neon yellow

Water soluble vitamins and minerals (which in general are also water soluble) get peed out when we take too much. A Vitamin B complex will turn your pee neon yellow if you fancy having your bodily fluids match your running gear.

However massive amounts over a long period can still have side effects, and overdosing is still possible from water soluble supplements, even though the amount is still substantially higher.

The other reason you have to be careful with watching what you take is vitamins and minerals are linked. They are all buddies holding hands. You change the levels of one and it will affect the others.

You probably all know that calcium absorption aided by vitamin D since a few yoghurts decided to cash in on the fact, and plaster the adverts all over our screens. It’s also pretty common knowledge that vitamin C improves iron absorption.

However some micronutrients have a negative effect on each other. If you Zinc supplements over a long period of time, you will give yourself a copper deficiency. These buddies should not be split up, if you take one, you should take the other. High levels of Iron and Calcium can also affect Zinc absorption, so if you are JUST taking these two for a bit of a boost you may find yourself with a deficiency yet again.

It’s not only Zinc that is fussy and has trouble playing without his friends. Maganese has issues with Calcium and Iron, Fluoride levels drop with increased levels of Magnesium and Calcuim…………the list goes on.

balance

Our body is a delicate balancing act. Shoving a high level of a single supplement in it well and truly screws it up.

Multi Vitamins already have the levels sorted for you. The mix is there. Someone has sat down and worked the numbers out for you. Unless you are willing to sit down and go through the list of recommended daily amounts for each one…..which hey you might be?

What To Look For In A Multi-Vitamin

So with all the vitamin & mineral complexes on the market, what specifically should a runner look for?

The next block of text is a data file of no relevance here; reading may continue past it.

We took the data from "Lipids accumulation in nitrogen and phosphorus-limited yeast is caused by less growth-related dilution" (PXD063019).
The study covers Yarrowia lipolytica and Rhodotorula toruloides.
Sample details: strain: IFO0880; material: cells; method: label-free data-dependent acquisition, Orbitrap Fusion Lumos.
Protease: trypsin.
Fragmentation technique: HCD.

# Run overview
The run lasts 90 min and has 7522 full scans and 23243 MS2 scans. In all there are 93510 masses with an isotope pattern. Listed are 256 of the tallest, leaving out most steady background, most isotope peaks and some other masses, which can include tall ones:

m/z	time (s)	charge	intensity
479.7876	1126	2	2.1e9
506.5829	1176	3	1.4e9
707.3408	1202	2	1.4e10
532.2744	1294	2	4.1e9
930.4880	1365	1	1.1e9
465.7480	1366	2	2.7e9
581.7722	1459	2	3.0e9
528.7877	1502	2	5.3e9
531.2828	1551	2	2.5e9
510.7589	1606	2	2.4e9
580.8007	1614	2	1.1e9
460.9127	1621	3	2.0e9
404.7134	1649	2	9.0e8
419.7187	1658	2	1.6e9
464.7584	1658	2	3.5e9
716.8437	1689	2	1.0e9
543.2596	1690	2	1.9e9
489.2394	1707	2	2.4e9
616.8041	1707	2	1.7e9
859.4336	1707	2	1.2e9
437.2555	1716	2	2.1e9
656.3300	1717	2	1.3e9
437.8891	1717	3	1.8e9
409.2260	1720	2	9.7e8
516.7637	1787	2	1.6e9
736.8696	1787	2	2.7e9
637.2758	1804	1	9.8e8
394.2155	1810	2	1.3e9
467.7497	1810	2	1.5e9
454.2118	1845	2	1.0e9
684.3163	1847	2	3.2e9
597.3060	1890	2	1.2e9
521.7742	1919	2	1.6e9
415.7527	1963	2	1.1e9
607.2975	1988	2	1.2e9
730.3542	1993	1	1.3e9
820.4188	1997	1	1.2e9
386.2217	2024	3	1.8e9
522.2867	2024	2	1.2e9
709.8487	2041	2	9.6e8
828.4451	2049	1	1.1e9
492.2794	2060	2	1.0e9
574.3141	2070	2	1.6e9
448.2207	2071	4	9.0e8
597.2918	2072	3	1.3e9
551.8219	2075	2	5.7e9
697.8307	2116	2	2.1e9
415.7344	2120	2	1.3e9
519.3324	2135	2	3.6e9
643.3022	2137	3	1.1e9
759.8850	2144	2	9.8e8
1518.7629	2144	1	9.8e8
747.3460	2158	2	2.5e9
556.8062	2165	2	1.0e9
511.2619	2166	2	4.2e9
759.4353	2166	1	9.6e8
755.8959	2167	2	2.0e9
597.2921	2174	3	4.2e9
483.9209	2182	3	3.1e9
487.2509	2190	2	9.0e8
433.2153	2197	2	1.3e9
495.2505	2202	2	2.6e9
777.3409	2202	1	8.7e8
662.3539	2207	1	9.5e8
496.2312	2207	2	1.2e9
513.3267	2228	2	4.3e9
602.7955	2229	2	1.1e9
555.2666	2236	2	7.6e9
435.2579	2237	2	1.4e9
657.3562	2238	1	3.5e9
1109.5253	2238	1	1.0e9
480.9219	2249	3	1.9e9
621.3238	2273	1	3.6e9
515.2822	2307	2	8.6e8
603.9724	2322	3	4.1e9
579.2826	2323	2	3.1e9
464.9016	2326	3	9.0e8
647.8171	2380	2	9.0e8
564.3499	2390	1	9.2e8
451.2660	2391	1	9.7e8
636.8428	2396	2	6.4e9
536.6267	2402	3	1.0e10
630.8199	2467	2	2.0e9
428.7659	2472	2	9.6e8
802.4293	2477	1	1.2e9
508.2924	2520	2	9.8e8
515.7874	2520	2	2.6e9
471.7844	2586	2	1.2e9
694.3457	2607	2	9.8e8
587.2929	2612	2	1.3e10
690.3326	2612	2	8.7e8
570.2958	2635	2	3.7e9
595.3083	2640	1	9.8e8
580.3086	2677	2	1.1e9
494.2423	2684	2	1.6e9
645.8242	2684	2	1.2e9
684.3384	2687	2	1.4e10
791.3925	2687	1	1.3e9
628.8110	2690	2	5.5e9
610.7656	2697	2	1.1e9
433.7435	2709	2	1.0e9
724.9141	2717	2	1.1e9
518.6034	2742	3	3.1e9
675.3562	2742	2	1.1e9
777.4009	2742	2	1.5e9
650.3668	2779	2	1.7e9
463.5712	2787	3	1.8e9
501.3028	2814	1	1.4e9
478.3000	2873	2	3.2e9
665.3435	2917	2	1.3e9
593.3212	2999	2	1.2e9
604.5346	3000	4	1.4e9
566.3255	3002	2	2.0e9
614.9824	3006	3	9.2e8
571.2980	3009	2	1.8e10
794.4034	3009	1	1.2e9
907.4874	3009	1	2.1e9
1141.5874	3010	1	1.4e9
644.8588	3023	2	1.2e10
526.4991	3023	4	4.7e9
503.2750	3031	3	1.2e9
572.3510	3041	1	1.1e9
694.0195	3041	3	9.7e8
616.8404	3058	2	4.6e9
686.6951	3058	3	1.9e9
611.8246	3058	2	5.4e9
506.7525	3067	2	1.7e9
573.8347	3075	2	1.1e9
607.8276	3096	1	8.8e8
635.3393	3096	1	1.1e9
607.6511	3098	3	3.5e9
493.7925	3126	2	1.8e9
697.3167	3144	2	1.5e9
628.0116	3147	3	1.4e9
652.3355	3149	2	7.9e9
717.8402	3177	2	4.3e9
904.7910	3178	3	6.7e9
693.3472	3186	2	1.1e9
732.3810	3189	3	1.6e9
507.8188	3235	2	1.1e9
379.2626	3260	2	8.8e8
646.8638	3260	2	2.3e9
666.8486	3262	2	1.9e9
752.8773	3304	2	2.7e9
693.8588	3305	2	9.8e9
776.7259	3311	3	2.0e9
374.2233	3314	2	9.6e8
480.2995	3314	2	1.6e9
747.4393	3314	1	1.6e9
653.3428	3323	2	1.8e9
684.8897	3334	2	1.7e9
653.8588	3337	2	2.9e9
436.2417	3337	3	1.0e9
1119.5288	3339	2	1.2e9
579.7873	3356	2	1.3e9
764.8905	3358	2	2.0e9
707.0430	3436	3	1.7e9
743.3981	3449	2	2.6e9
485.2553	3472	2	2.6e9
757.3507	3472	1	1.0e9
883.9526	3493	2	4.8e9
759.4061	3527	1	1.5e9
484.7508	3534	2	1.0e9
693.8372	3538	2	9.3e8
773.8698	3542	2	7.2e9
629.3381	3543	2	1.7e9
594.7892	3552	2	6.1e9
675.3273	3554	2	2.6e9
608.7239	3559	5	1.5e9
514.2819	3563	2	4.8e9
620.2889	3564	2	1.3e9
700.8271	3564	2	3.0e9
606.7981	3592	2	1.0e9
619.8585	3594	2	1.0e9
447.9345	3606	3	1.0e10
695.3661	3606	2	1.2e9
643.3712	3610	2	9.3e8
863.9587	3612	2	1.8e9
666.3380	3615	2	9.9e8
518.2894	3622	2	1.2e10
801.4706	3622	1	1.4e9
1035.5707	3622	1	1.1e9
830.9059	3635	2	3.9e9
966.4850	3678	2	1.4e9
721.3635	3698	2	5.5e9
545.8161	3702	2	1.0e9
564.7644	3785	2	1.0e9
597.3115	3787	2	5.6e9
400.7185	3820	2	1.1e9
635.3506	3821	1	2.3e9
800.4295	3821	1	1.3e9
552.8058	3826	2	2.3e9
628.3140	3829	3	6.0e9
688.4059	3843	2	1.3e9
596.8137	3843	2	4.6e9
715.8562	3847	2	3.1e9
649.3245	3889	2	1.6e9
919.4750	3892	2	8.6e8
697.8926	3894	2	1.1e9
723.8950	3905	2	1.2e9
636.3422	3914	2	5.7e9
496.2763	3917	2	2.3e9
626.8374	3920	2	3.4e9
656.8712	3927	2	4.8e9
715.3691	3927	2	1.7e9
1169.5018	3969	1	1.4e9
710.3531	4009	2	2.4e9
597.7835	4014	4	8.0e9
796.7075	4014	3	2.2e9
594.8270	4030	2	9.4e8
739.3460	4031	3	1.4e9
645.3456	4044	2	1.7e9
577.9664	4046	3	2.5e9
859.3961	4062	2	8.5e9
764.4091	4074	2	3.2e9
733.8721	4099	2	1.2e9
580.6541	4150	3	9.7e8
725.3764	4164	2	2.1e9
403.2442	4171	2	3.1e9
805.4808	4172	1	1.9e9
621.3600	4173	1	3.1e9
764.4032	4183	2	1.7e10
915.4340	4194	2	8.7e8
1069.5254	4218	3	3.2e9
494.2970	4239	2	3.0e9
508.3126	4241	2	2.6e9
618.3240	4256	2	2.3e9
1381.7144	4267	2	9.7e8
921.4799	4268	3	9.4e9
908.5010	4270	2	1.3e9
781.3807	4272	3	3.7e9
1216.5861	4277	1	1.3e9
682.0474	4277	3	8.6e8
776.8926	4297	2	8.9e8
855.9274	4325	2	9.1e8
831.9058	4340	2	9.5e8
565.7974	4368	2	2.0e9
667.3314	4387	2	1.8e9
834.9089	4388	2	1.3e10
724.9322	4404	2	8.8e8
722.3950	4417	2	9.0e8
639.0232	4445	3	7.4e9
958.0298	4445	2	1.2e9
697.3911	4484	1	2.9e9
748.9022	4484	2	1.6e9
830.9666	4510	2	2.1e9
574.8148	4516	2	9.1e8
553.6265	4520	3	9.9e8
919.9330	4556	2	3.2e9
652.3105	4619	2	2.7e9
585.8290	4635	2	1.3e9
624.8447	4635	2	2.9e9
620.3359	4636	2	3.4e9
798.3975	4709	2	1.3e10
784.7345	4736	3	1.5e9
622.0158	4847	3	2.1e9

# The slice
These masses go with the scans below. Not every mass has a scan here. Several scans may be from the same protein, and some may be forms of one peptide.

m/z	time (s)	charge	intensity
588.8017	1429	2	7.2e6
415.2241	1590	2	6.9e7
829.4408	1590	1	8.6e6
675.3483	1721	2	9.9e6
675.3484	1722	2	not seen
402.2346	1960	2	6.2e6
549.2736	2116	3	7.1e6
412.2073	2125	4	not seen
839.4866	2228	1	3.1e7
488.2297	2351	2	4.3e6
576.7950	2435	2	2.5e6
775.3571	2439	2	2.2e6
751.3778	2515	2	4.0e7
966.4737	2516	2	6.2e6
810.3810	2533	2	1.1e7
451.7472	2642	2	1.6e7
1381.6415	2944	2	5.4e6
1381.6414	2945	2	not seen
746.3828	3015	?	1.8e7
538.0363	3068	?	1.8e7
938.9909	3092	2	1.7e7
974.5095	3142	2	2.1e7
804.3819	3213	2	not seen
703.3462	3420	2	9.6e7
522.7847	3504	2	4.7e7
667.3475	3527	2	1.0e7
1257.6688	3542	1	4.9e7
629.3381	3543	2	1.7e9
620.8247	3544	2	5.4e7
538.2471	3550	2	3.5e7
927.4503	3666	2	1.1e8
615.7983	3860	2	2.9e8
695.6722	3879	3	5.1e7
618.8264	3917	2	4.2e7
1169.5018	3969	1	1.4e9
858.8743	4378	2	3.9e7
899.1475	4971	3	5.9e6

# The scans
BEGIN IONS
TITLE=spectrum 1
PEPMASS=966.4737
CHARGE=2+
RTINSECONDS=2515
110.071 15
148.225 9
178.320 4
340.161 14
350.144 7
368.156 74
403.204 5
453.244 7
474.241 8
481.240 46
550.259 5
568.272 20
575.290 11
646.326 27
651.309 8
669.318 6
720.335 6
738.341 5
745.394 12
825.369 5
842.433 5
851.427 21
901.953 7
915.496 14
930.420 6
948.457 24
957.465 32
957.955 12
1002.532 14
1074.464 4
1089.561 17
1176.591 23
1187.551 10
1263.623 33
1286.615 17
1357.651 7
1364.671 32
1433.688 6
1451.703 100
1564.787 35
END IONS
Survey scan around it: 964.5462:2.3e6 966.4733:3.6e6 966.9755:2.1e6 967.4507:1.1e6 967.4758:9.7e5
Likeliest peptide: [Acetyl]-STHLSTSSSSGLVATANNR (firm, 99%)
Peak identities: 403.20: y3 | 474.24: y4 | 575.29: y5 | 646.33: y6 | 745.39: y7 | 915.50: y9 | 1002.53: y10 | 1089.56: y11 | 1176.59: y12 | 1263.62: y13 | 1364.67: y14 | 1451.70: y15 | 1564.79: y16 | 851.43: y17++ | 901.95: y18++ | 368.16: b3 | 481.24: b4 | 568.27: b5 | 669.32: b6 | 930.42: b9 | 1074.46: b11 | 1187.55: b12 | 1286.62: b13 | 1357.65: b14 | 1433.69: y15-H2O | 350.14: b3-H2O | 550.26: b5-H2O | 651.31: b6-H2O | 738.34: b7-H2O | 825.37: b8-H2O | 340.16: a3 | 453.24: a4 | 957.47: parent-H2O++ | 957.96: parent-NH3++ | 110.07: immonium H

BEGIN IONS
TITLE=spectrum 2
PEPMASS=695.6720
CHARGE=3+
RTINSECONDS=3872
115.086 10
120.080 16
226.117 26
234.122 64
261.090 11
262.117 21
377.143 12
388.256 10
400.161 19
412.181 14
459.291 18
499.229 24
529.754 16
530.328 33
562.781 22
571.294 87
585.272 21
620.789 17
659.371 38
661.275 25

Well I’ve complied a cheat sheet for you. I apologise if this is a bit more technical than usual I’ll write something smutty and full of toilet humour in the next post!

Biotin

Biotin is involved in the metabolism of both sugar and fat. In sugar metabolism, biotin helps move sugar from its initial stages of processing on to its conversion into usable chemical energy. Biotin is one of the B mineral family and can prevent cramps and pains related to running. Biotin is also known as vitamin H and is found in rich sources in egg yolk and swiss chard.

Calcium

It is well known that calcium aids bone structure and development. This is vital for endurance athletes as it prevents stress fractures that are associated with the sport. Calcium also plays a role in many physiological activities not related to bones including blood clotting, nerve conduction, muscle contraction, regulation of enzyme activity, and cell membrane function. It is especially important to replace this mineral as it is one of the electrolytes lost in sweat, which puts the endurance athlete at great risk of low levels. Calcium can be found in dairy products such as milk and yoghurt, as well as dark leafy vegetables and sesame seeds.

Choline

Choline plays a role in facilitating fat transport in and out of the cells and vital for transporting waste products from the cell. This is vital with high levels of cellular respiration that are undergone during an endurance run. Choline also allows your nerves to communicate with your muscles aiding reaction times and increasing co-ordination. This could reduce the slips and trips of the runner on uneven surfaces that they have to compete on. It has also been shown to reduce inflammation, something which us long distance runners find useful.

Chromium

Chromium plays a key role in carbohydrate metabolism, aiding insulin to regulate blood sugar levels. This regulation is extremely important in providing energy to the runner over a sustained time period and preventing spikes and troughs that lead to tiredness and (for non runners especially), diabetes. Chromium can be found in whole grains, bran and potatoes.

Copper

Copper helps the body process iron, an important part of haemoglobin (and responsible for oxygen transportation around the body) Copper is also a component of lysyl oxidase, an enzyme that participates in the synthesis of collagen and elastin, two important structural proteins found in bone and connective tissue. It is important for the marathon runner that these tissues have all the necessary minerals to repair the impact damage done on gruelling runs. Otherwise seriously injury is assured. Very good sources of copper include chard, spinach, sesame seeds, mustard greens, kale, shiitake mushrooms, and cashews.